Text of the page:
Spring Cleanse: A Journey of Renewal
Sneak preview book excerpt from “You Were Not Born To Suffer” by Blake D. Bauer who will be presenting Unconditional Self Love, Qi Gong & Meditation at Hollyhock Aug 9-13, 2017.
Set your life on fire. Seek those who fan your flames. – Jalaluddin Rumi
Wherever you are, please take a few slow, deep breaths into your
belly. Feel your whole body, from your feet all the way up to the
crown of your head, and then down to your fingertips. Please relax any tension you feel and let yourself be. Using each inhalation to open your body and create inner space, welcome everything you’re thinking, feeling and experiencing here in this moment. Please be present to your body and your breath.
Before any form of external commitment can begin or remain healthy, we have to commit to being true to ourselves completely. Until we commit to ourselves – to saying our deeper feelings, values, needs and aspirations matter now – our personal and professional commitments will always result in stress, confusion, struggle or heartache, especially our intimate relationships. If you’re currently having trouble committing to an intimate relationship, it’s important to be kind to yourself as you navigate your next steps. You are feeling this way for a reason. No one wants to feel insecure, fearful, owned, controlled or limited in a partnership. However, it is equally important to become aware of why you feel as you do. For this reason, it’s empowering to know that the main reason we struggle with commitment, whether we’re starting a new relationship or questioning an existing one, is because we still have not fully committed to ourselves, which ultimately entails learning to value and be true to ourselves in all our interactions. This is a major
challenge for all of us, but it’s the only road to lasting peace,
happiness and freedom – whether we’re seeking lasting
true love or not.
Continue reading Healthy Commitment to Self and Other
By Steven KH Aung, CM MD PhD OMD FAAFP / Clinical Professor, Faculty of Medicine and Dentistry / Adjunct Professor, Faculties of Extension, Rehabilitation Medicine / Pharmacy and Pharmaceutical Sciences and School of Public Health, University of Alberta
Dr. Aung will be presenting Aung Medical Qi Gong & Intuition at Hollyhock on Aug 11-14th
“No matter what the circumstances, no matter what kind of tragedy I am facing. I practice compassion. This gives me inner strength and happiness…I myself, you see, am the devoted servant of compassion. This is the way I really feel.” – The Dalai Lama(1)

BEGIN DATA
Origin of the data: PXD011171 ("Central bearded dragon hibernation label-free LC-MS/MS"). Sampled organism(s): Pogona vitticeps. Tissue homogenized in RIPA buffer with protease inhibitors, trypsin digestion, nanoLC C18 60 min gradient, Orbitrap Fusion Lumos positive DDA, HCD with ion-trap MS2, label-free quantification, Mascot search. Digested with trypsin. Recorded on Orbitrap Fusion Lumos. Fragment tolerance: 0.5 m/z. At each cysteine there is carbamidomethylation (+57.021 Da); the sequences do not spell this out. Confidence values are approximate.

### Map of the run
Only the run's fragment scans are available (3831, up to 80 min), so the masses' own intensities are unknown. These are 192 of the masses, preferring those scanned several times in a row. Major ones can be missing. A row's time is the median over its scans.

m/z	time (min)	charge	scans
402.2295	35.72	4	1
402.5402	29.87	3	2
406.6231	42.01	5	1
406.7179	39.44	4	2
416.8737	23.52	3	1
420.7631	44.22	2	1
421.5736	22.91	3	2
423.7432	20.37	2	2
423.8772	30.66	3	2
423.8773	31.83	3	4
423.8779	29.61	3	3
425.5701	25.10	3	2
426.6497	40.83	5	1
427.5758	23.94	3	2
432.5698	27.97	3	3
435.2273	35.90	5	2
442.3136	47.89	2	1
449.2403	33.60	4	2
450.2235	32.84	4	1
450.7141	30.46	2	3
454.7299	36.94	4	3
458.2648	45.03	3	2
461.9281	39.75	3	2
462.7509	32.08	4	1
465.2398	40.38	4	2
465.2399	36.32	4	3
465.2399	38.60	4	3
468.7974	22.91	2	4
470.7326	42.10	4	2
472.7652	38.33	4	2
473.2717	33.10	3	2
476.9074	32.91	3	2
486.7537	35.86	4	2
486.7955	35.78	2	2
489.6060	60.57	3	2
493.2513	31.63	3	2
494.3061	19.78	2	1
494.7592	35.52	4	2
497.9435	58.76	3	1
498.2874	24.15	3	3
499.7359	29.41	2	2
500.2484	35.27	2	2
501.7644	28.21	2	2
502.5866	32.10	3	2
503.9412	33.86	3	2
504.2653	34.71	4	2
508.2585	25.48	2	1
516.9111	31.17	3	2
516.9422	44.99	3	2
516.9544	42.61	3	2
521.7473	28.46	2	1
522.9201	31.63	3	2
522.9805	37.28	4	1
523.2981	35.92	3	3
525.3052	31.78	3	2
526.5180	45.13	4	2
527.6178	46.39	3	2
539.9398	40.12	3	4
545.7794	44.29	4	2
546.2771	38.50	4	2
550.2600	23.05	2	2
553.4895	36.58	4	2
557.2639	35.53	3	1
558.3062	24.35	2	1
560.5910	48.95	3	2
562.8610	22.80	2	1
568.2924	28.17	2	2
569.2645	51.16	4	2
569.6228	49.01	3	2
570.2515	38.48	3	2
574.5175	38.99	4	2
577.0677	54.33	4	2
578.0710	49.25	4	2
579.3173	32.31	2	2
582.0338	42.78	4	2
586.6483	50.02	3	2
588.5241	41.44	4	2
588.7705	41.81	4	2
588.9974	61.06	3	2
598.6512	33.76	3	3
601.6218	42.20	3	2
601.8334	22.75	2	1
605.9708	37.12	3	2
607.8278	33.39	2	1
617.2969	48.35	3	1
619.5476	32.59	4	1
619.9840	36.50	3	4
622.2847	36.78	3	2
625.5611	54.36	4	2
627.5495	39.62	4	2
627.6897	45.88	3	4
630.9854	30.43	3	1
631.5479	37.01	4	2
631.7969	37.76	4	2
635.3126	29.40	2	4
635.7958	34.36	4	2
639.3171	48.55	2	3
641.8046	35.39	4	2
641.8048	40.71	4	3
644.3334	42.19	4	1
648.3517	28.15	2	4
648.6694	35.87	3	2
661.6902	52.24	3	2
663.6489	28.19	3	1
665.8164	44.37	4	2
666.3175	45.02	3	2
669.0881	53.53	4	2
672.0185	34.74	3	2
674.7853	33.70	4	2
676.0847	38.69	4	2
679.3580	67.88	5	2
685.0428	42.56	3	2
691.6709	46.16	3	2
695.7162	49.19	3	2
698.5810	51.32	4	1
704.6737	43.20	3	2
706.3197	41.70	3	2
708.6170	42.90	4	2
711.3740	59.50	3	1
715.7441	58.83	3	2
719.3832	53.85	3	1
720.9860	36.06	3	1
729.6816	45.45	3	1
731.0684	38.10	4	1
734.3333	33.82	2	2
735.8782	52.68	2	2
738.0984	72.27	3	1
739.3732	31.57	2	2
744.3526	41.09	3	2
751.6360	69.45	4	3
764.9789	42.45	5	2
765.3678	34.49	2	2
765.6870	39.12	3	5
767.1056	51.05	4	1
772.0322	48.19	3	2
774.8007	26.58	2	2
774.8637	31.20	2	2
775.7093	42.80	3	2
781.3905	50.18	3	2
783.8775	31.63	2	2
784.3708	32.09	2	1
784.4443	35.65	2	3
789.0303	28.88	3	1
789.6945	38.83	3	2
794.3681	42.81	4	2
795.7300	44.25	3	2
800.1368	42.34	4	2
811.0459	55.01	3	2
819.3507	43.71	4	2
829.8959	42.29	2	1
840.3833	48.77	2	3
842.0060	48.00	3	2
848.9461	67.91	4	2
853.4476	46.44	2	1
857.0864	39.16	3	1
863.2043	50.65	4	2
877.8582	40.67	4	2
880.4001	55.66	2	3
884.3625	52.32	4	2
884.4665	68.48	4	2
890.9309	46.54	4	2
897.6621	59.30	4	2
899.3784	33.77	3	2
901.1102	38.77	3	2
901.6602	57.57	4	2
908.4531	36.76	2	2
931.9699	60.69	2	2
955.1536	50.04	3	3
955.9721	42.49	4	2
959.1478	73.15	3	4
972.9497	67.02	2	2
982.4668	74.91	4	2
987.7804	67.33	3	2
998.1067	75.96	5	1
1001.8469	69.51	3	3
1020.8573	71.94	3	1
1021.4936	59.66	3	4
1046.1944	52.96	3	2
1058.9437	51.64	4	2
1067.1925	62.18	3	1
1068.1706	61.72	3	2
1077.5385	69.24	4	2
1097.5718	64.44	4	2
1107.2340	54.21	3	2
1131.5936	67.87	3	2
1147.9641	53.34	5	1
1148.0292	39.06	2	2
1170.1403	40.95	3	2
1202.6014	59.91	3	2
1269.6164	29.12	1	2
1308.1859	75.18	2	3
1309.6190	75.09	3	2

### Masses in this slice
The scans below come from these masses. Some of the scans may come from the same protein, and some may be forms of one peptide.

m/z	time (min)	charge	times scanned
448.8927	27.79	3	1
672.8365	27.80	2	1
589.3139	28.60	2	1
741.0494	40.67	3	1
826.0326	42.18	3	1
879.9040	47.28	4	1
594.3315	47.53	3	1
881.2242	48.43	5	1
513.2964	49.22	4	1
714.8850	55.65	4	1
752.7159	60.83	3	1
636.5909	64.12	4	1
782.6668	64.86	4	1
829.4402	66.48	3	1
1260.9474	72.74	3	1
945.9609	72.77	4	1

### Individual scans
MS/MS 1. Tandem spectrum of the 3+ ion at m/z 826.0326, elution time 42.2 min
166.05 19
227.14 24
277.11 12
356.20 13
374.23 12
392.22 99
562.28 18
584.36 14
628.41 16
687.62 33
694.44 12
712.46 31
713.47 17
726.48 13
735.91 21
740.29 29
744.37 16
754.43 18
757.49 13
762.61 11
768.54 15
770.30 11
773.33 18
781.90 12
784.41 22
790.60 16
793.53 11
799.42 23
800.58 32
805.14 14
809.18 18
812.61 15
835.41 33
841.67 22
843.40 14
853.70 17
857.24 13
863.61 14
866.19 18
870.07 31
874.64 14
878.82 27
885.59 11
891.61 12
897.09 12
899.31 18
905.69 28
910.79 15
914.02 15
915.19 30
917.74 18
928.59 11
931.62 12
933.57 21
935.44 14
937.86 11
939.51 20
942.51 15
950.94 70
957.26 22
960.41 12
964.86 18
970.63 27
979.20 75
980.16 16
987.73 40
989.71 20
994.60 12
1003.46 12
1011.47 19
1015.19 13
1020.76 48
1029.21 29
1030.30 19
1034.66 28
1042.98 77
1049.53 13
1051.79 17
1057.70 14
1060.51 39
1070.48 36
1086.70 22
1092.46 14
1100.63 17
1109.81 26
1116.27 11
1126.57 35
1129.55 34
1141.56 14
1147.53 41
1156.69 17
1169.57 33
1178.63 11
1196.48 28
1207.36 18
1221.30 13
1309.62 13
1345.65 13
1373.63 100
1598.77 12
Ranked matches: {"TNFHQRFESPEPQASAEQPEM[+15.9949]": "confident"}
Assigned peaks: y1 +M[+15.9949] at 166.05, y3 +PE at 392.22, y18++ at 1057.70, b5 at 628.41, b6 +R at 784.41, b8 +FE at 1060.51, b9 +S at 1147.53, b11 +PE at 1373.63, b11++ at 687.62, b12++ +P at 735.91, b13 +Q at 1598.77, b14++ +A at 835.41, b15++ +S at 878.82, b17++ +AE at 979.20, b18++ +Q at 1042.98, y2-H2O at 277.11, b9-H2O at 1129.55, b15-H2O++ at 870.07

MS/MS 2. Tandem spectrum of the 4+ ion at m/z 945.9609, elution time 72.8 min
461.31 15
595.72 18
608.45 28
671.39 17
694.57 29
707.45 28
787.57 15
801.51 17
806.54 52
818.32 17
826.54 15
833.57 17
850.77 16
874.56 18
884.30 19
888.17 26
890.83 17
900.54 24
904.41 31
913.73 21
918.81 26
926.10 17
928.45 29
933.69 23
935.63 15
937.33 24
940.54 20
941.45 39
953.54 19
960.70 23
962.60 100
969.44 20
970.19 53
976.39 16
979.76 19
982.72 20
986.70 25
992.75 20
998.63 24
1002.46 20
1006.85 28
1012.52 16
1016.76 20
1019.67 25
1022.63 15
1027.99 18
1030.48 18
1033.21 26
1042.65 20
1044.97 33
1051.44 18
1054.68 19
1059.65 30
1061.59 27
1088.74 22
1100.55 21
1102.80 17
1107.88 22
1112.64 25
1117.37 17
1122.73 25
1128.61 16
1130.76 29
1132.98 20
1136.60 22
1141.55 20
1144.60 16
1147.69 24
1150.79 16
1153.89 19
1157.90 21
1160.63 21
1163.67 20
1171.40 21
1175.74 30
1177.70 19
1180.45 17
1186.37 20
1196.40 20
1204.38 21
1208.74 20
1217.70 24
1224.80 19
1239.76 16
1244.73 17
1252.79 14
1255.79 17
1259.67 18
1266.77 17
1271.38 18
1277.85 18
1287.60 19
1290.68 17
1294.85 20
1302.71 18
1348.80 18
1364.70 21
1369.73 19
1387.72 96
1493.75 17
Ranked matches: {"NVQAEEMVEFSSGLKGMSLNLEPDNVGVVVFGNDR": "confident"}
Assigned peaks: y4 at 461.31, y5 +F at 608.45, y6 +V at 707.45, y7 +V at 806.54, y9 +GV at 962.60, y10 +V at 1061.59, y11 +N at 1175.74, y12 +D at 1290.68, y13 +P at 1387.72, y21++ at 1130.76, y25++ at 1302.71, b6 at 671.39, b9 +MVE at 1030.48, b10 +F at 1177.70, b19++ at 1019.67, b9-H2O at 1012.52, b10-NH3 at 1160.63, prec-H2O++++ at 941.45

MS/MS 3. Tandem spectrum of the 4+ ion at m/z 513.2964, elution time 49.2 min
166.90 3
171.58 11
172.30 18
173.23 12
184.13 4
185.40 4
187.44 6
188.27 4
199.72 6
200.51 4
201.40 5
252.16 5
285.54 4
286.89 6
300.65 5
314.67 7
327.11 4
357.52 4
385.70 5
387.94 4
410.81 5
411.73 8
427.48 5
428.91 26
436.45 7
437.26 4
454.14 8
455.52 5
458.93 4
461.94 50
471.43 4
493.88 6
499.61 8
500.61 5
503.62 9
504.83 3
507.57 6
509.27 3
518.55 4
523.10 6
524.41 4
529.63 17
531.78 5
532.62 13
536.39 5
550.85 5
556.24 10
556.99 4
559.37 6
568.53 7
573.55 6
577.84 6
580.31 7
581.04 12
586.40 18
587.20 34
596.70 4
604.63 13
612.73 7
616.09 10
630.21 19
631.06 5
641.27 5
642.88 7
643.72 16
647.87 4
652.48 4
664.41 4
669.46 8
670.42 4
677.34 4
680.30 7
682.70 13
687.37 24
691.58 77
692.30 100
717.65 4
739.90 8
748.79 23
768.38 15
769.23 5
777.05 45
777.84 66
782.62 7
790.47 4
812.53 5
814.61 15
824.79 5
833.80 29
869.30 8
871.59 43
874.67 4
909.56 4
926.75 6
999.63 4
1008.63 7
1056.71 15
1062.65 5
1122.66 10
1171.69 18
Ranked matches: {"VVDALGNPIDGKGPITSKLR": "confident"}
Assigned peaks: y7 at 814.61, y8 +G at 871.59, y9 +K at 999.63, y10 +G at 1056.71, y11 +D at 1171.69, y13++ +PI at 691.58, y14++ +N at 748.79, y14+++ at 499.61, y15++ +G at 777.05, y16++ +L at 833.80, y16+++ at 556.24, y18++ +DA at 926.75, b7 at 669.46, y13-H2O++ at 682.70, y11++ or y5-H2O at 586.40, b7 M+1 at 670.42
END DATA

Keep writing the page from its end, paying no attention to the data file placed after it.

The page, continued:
A strategic retreat will often prove itself to be surprisingly necessary in the face of adversity. It provides us with an opportunity to re-group and gather our strength, while our health and well-being will also benefit from its employment. It also provides us with the ability to counter and overcome stress, as stress (distress) is one of the worst health epidemics known. In traditional Chinese medicine (TCM), stress is considered a major external/internal pathogen. In Western biomedicine, stress tends to be viewed as the primary factor behind psychosomatic disorders. A retreat is a vital step forward – toward taking control of your own health. Continue reading Aung Medical Qi Gong Retreat: Reinforcement of Practice
By Bessel van der Kolk, M.D. via The Body Keeps the Score: Brain, Mind, and Body in the Healing of Trauma and published in NYMAG
Feature Photo Credit: Shutterstock
Join Bessel at Hollyhock for Trauma, Body, and the Brain: Restoring the Capacity for Rhythm and Play on August 14-19, 2016.
Most of us have poured out our hearts in angry, accusatory, plaintive, or sad letters after people have betrayed or abandoned us. Doing so almost always makes us feel better, even if we never send them. When you write to yourself, you don’t have to worry about other people’s judgment — you just listen to your own thoughts and let their flow take over. Later, when you reread what you wrote, you often discover surprising truths.
As functioning members of society, we’re supposed to be “cool” in our day-to-day interactions and subordinate our feelings to the task at hand. When we talk with someone with whom we don’t feel completely safe, our social editor jumps in on full alert and our guard is up. Writing is different. If you ask your editor to leave you alone for a while, things will come out that you had no idea were there. You are free to go into a sort of a trance state in which your pen (or keyboard) seems to channel whatever bubbles up from inside. You can connect those self-observing and narrative parts of your brain without worrying about the reception you’ll get. Continue reading Why You Should Write a Letter to Yourself Tonight
Content & Feature Photo Via Junxion
“Here in Yellowknife, we’re over 2º warmer than we were in the 1940s. My patient population is already affected by the changing climate—the ice is more dangerous to travel on, so people fall through; caribou herds are dwindling; permafrost is heaving and making buildings less stable; and we spent the whole summer of 2014 cloaked in wildfire smoke.”
Climate change is here. And Dr. Courtney Howard’s patients are feeling the effects: “As you can imagine, change this rapid is stressful, particularly because many aboriginal people in the north still live very close to the land. It has real effects on culture and on people’s way of life.” Continue reading Social Change Institute Impact Bio: Dr. Courtney Howard